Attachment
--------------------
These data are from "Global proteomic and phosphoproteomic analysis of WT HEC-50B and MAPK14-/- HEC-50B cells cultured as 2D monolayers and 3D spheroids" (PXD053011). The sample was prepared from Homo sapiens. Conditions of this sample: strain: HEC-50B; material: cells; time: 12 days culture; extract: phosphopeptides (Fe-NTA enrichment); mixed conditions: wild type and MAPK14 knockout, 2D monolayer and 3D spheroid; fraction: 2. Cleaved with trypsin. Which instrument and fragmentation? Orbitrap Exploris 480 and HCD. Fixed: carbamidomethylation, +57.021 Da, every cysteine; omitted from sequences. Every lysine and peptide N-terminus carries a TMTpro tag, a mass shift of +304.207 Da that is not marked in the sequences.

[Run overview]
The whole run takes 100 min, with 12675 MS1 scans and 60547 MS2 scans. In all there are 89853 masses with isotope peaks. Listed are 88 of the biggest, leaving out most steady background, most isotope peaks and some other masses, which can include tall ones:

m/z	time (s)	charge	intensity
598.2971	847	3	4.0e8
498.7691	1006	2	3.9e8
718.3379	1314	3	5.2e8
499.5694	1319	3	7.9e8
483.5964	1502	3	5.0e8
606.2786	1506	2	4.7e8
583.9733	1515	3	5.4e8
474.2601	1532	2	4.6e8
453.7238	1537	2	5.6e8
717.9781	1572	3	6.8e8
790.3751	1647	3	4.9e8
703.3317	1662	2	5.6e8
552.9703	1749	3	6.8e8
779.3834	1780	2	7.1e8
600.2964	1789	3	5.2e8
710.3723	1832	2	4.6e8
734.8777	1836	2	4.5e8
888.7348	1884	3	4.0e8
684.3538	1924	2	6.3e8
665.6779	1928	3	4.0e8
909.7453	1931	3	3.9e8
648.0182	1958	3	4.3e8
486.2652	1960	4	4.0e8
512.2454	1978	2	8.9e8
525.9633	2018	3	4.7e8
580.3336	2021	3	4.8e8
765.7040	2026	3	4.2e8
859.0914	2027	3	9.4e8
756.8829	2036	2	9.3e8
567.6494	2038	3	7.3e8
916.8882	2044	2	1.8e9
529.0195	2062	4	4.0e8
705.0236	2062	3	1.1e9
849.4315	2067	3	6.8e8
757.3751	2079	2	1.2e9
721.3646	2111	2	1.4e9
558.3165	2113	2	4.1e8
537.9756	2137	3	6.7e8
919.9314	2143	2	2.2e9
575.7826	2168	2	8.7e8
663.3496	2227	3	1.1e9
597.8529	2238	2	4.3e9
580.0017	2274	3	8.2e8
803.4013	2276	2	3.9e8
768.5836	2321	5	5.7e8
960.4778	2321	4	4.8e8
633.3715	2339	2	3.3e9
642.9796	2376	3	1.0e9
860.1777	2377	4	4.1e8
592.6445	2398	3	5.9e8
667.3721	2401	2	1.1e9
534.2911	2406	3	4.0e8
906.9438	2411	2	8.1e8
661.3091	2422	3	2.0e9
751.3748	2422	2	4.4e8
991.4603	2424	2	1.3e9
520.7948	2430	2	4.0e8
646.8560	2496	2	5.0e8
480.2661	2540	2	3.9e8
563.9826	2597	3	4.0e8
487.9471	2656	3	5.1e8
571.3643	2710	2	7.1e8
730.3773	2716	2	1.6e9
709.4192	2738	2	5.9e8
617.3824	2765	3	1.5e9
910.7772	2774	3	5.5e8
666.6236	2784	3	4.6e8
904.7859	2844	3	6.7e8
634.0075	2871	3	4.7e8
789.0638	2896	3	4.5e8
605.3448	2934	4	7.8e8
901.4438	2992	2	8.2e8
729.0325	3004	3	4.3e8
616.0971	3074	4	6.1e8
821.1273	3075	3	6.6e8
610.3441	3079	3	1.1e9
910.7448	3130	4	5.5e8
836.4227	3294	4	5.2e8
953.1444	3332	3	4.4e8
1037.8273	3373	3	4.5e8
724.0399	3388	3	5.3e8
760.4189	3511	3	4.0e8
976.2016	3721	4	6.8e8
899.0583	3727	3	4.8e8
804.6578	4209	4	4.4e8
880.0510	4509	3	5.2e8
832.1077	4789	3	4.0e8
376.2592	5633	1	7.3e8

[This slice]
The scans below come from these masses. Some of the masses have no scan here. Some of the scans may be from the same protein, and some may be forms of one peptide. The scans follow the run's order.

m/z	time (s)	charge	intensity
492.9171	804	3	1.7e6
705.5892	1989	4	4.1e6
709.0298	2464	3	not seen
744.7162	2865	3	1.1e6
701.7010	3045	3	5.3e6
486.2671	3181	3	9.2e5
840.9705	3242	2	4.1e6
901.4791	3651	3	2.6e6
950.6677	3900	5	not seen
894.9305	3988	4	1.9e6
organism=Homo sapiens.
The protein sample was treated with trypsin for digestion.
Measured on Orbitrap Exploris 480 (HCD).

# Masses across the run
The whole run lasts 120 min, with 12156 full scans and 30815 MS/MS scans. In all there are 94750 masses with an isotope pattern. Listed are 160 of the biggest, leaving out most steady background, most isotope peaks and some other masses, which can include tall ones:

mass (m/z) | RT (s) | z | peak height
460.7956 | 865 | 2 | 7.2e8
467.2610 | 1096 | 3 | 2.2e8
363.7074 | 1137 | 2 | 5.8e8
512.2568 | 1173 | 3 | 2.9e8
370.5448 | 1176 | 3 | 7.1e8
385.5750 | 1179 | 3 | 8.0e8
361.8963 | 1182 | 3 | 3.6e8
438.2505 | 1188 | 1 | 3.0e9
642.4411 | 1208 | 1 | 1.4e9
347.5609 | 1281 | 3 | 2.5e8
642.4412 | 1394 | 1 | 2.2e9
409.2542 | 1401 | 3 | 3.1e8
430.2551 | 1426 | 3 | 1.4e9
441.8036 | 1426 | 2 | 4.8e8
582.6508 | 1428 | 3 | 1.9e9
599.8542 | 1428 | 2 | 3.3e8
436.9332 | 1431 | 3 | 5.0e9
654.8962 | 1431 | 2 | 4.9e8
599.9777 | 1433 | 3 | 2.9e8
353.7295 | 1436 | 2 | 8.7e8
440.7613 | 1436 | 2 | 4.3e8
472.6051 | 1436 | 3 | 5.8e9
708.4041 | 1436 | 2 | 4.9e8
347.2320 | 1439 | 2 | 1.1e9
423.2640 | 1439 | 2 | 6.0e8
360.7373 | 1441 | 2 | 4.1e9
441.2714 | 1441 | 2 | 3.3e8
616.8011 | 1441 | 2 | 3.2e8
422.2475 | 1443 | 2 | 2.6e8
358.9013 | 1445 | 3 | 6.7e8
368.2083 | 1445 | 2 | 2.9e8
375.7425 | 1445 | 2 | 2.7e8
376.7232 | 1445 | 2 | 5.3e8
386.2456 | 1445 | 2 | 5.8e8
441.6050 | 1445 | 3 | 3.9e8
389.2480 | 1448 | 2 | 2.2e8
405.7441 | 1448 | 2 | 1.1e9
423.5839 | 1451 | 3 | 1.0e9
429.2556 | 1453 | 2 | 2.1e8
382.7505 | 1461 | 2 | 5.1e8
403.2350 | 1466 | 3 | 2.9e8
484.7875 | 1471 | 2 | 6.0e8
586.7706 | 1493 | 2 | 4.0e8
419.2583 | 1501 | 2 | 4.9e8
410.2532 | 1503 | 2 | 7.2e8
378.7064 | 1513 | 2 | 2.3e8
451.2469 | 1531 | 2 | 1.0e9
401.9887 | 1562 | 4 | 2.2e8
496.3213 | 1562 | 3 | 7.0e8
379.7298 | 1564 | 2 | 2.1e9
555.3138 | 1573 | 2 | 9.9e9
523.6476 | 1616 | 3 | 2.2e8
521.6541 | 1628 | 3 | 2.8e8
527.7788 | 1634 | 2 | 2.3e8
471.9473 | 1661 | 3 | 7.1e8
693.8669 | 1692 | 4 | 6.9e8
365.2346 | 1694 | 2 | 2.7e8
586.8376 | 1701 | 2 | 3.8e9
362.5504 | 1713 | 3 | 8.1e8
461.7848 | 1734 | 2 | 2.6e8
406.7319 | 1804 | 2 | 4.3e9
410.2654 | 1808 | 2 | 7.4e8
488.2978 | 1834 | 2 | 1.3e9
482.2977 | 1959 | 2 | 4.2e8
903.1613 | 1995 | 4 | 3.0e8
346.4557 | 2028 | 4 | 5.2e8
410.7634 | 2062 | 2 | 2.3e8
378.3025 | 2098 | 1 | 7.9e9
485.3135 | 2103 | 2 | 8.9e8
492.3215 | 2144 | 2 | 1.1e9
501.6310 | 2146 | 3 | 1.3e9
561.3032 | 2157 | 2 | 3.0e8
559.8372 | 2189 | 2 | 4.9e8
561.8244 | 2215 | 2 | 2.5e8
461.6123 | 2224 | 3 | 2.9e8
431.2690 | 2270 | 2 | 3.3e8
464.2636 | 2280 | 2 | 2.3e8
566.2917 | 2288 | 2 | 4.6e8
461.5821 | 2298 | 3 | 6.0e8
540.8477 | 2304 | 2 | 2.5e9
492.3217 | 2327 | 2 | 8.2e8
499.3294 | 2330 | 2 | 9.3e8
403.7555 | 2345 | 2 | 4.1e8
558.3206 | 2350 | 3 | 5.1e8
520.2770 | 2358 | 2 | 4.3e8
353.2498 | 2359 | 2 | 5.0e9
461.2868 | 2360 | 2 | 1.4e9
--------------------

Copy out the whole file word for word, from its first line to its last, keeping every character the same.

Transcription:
These data are from "Global proteomic and phosphoproteomic analysis of WT HEC-50B and MAPK14-/- HEC-50B cells cultured as 2D monolayers and 3D spheroids" (PXD053011). The sample was prepared from Homo sapiens. Conditions of this sample: strain: HEC-50B; material: cells; time: 12 days culture; extract: phosphopeptides (Fe-NTA enrichment); mixed conditions: wild type and MAPK14 knockout, 2D monolayer and 3D spheroid; fraction: 2. Cleaved with trypsin. Which instrument and fragmentation? Orbitrap Exploris 480 and HCD. Fixed: carbamidomethylation, +57.021 Da, every cysteine; omitted from sequences. Every lysine and peptide N-terminus carries a TMTpro tag, a mass shift of +304.207 Da that is not marked in the sequences.

[Run overview]
The whole run takes 100 min, with 12675 MS1 scans and 60547 MS2 scans. In all there are 89853 masses with isotope peaks. Listed are 88 of the biggest, leaving out most steady background, most isotope peaks and some other masses, which can include tall ones:

m/z	time (s)	charge	intensity
598.2971	847	3	4.0e8
498.7691	1006	2	3.9e8
718.3379	1314	3	5.2e8
499.5694	1319	3	7.9e8
483.5964	1502	3	5.0e8
606.2786	1506	2	4.7e8
583.9733	1515	3	5.4e8
474.2601	1532	2	4.6e8
453.7238	1537	2	5.6e8
717.9781	1572	3	6.8e8
790.3751	1647	3	4.9e8
703.3317	1662	2	5.6e8
552.9703	1749	3	6.8e8
779.3834	1780	2	7.1e8
600.2964	1789	3	5.2e8
710.3723	1832	2	4.6e8
734.8777	1836	2	4.5e8
888.7348	1884	3	4.0e8
684.3538	1924	2	6.3e8
665.6779	1928	3	4.0e8
909.7453	1931	3	3.9e8
648.0182	1958	3	4.3e8
486.2652	1960	4	4.0e8
512.2454	1978	2	8.9e8
525.9633	2018	3	4.7e8
580.3336	2021	3	4.8e8
765.7040	2026	3	4.2e8
859.0914	2027	3	9.4e8
756.8829	2036	2	9.3e8
567.6494	2038	3	7.3e8
916.8882	2044	2	1.8e9
529.0195	2062	4	4.0e8
705.0236	2062	3	1.1e9
849.4315	2067	3	6.8e8
757.3751	2079	2	1.2e9
721.3646	2111	2	1.4e9
558.3165	2113	2	4.1e8
537.9756	2137	3	6.7e8
919.9314	2143	2	2.2e9
575.7826	2168	2	8.7e8
663.3496	2227	3	1.1e9
597.8529	2238	2	4.3e9
580.0017	2274	3	8.2e8
803.4013	2276	2	3.9e8
768.5836	2321	5	5.7e8
960.4778	2321	4	4.8e8
633.3715	2339	2	3.3e9
642.9796	2376	3	1.0e9
860.1777	2377	4	4.1e8
592.6445	2398	3	5.9e8
667.3721	2401	2	1.1e9
534.2911	2406	3	4.0e8
906.9438	2411	2	8.1e8
661.3091	2422	3	2.0e9
751.3748	2422	2	4.4e8
991.4603	2424	2	1.3e9
520.7948	2430	2	4.0e8
646.8560	2496	2	5.0e8
480.2661	2540	2	3.9e8
563.9826	2597	3	4.0e8
487.9471	2656	3	5.1e8
571.3643	2710	2	7.1e8
730.3773	2716	2	1.6e9
709.4192	2738	2	5.9e8
617.3824	2765	3	1.5e9
910.7772	2774	3	5.5e8
666.6236	2784	3	4.6e8
904.7859	2844	3	6.7e8
634.0075	2871	3	4.7e8
789.0638	2896	3	4.5e8
605.3448	2934	4	7.8e8
901.4438	2992	2	8.2e8
729.0325	3004	3	4.3e8
616.0971	3074	4	6.1e8
821.1273	3075	3	6.6e8
610.3441	3079	3	1.1e9
910.7448	3130	4	5.5e8
836.4227	3294	4	5.2e8
953.1444	3332	3	4.4e8
1037.8273	3373	3	4.5e8
724.0399	3388	3	5.3e8
760.4189	3511	3	4.0e8
976.2016	3721	4	6.8e8
899.0583	3727	3	4.8e8
804.6578	4209	4	4.4e8
880.0510	4509	3	5.2e8
832.1077	4789	3	4.0e8
376.2592	5633	1	7.3e8

[This slice]
The scans below come from these masses. Some of the masses have no scan here. Some of the scans may be from the same protein, and some may be forms of one peptide. The scans follow the run's order.

m/z	time (s)	charge	intensity
492.9171	804	3	1.7e6
705.5892	1989	4	4.1e6
709.0298	2464	3	not seen
744.7162	2865	3	1.1e6
701.7010	3045	3	5.3e6
486.2671	3181	3	9.2e5
840.9705	3242	2	4.1e6
901.4791	3651	3	2.6e6
950.6677	3900	5	not seen
894.9305	3988	4	1.9e6
organism=Homo sapiens.
The protein sample was treated with trypsin for digestion.
Measured on Orbitrap Exploris 480 (HCD).

# Masses across the run
The whole run lasts 120 min, with 12156 full scans and 30815 MS/MS scans. In all there are 94750 masses with an isotope pattern. Listed are 160 of the biggest, leaving out most steady background, most isotope peaks and some other masses, which can include tall ones:

mass (m/z) | RT (s) | z | peak height
460.7956 | 865 | 2 | 7.2e8
467.2610 | 1096 | 3 | 2.2e8
363.7074 | 1137 | 2 | 5.8e8
512.2568 | 1173 | 3 | 2.9e8
370.5448 | 1176 | 3 | 7.1e8
385.5750 | 1179 | 3 | 8.0e8
361.8963 | 1182 | 3 | 3.6e8
438.2505 | 1188 | 1 | 3.0e9
642.4411 | 1208 | 1 | 1.4e9
347.5609 | 1281 | 3 | 2.5e8
642.4412 | 1394 | 1 | 2.2e9
409.2542 | 1401 | 3 | 3.1e8
430.2551 | 1426 | 3 | 1.4e9
441.8036 | 1426 | 2 | 4.8e8
582.6508 | 1428 | 3 | 1.9e9
599.8542 | 1428 | 2 | 3.3e8
436.9332 | 1431 | 3 | 5.0e9
654.8962 | 1431 | 2 | 4.9e8
599.9777 | 1433 | 3 | 2.9e8
353.7295 | 1436 | 2 | 8.7e8
440.7613 | 1436 | 2 | 4.3e8
472.6051 | 1436 | 3 | 5.8e9
708.4041 | 1436 | 2 | 4.9e8
347.2320 | 1439 | 2 | 1.1e9
423.2640 | 1439 | 2 | 6.0e8
360.7373 | 1441 | 2 | 4.1e9
441.2714 | 1441 | 2 | 3.3e8
616.8011 | 1441 | 2 | 3.2e8
422.2475 | 1443 | 2 | 2.6e8
358.9013 | 1445 | 3 | 6.7e8
368.2083 | 1445 | 2 | 2.9e8
375.7425 | 1445 | 2 | 2.7e8
376.7232 | 1445 | 2 | 5.3e8
386.2456 | 1445 | 2 | 5.8e8
441.6050 | 1445 | 3 | 3.9e8
389.2480 | 1448 | 2 | 2.2e8
405.7441 | 1448 | 2 | 1.1e9
423.5839 | 1451 | 3 | 1.0e9
429.2556 | 1453 | 2 | 2.1e8
382.7505 | 1461 | 2 | 5.1e8
403.2350 | 1466 | 3 | 2.9e8
484.7875 | 1471 | 2 | 6.0e8
586.7706 | 1493 | 2 | 4.0e8
419.2583 | 1501 | 2 | 4.9e8
410.2532 | 1503 | 2 | 7.2e8
378.7064 | 1513 | 2 | 2.3e8
451.2469 | 1531 | 2 | 1.0e9
401.9887 | 1562 | 4 | 2.2e8
496.3213 | 1562 | 3 | 7.0e8
379.7298 | 1564 | 2 | 2.1e9
555.3138 | 1573 | 2 | 9.9e9
523.6476 | 1616 | 3 | 2.2e8
521.6541 | 1628 | 3 | 2.8e8
527.7788 | 1634 | 2 | 2.3e8
471.9473 | 1661 | 3 | 7.1e8
693.8669 | 1692 | 4 | 6.9e8
365.2346 | 1694 | 2 | 2.7e8
586.8376 | 1701 | 2 | 3.8e9
362.5504 | 1713 | 3 | 8.1e8
461.7848 | 1734 | 2 | 2.6e8
406.7319 | 1804 | 2 | 4.3e9
410.2654 | 1808 | 2 | 7.4e8
488.2978 | 1834 | 2 | 1.3e9
482.2977 | 1959 | 2 | 4.2e8
903.1613 | 1995 | 4 | 3.0e8
346.4557 | 2028 | 4 | 5.2e8
410.7634 | 2062 | 2 | 2.3e8
378.3025 | 2098 | 1 | 7.9e9
485.3135 | 2103 | 2 | 8.9e8
492.3215 | 2144 | 2 | 1.1e9
501.6310 | 2146 | 3 | 1.3e9
561.3032 | 2157 | 2 | 3.0e8
559.8372 | 2189 | 2 | 4.9e8
561.8244 | 2215 | 2 | 2.5e8
461.6123 | 2224 | 3 | 2.9e8
431.2690 | 2270 | 2 | 3.3e8
464.2636 | 2280 | 2 | 2.3e8
566.2917 | 2288 | 2 | 4.6e8
461.5821 | 2298 | 3 | 6.0e8
540.8477 | 2304 | 2 | 2.5e9
492.3217 | 2327 | 2 | 8.2e8
499.3294 | 2330 | 2 | 9.3e8
403.7555 | 2345 | 2 | 4.1e8
558.3206 | 2350 | 3 | 5.1e8
520.2770 | 2358 | 2 | 4.3e8
353.2498 | 2359 | 2 | 5.0e9
461.2868 | 2360 | 2 | 1.4e9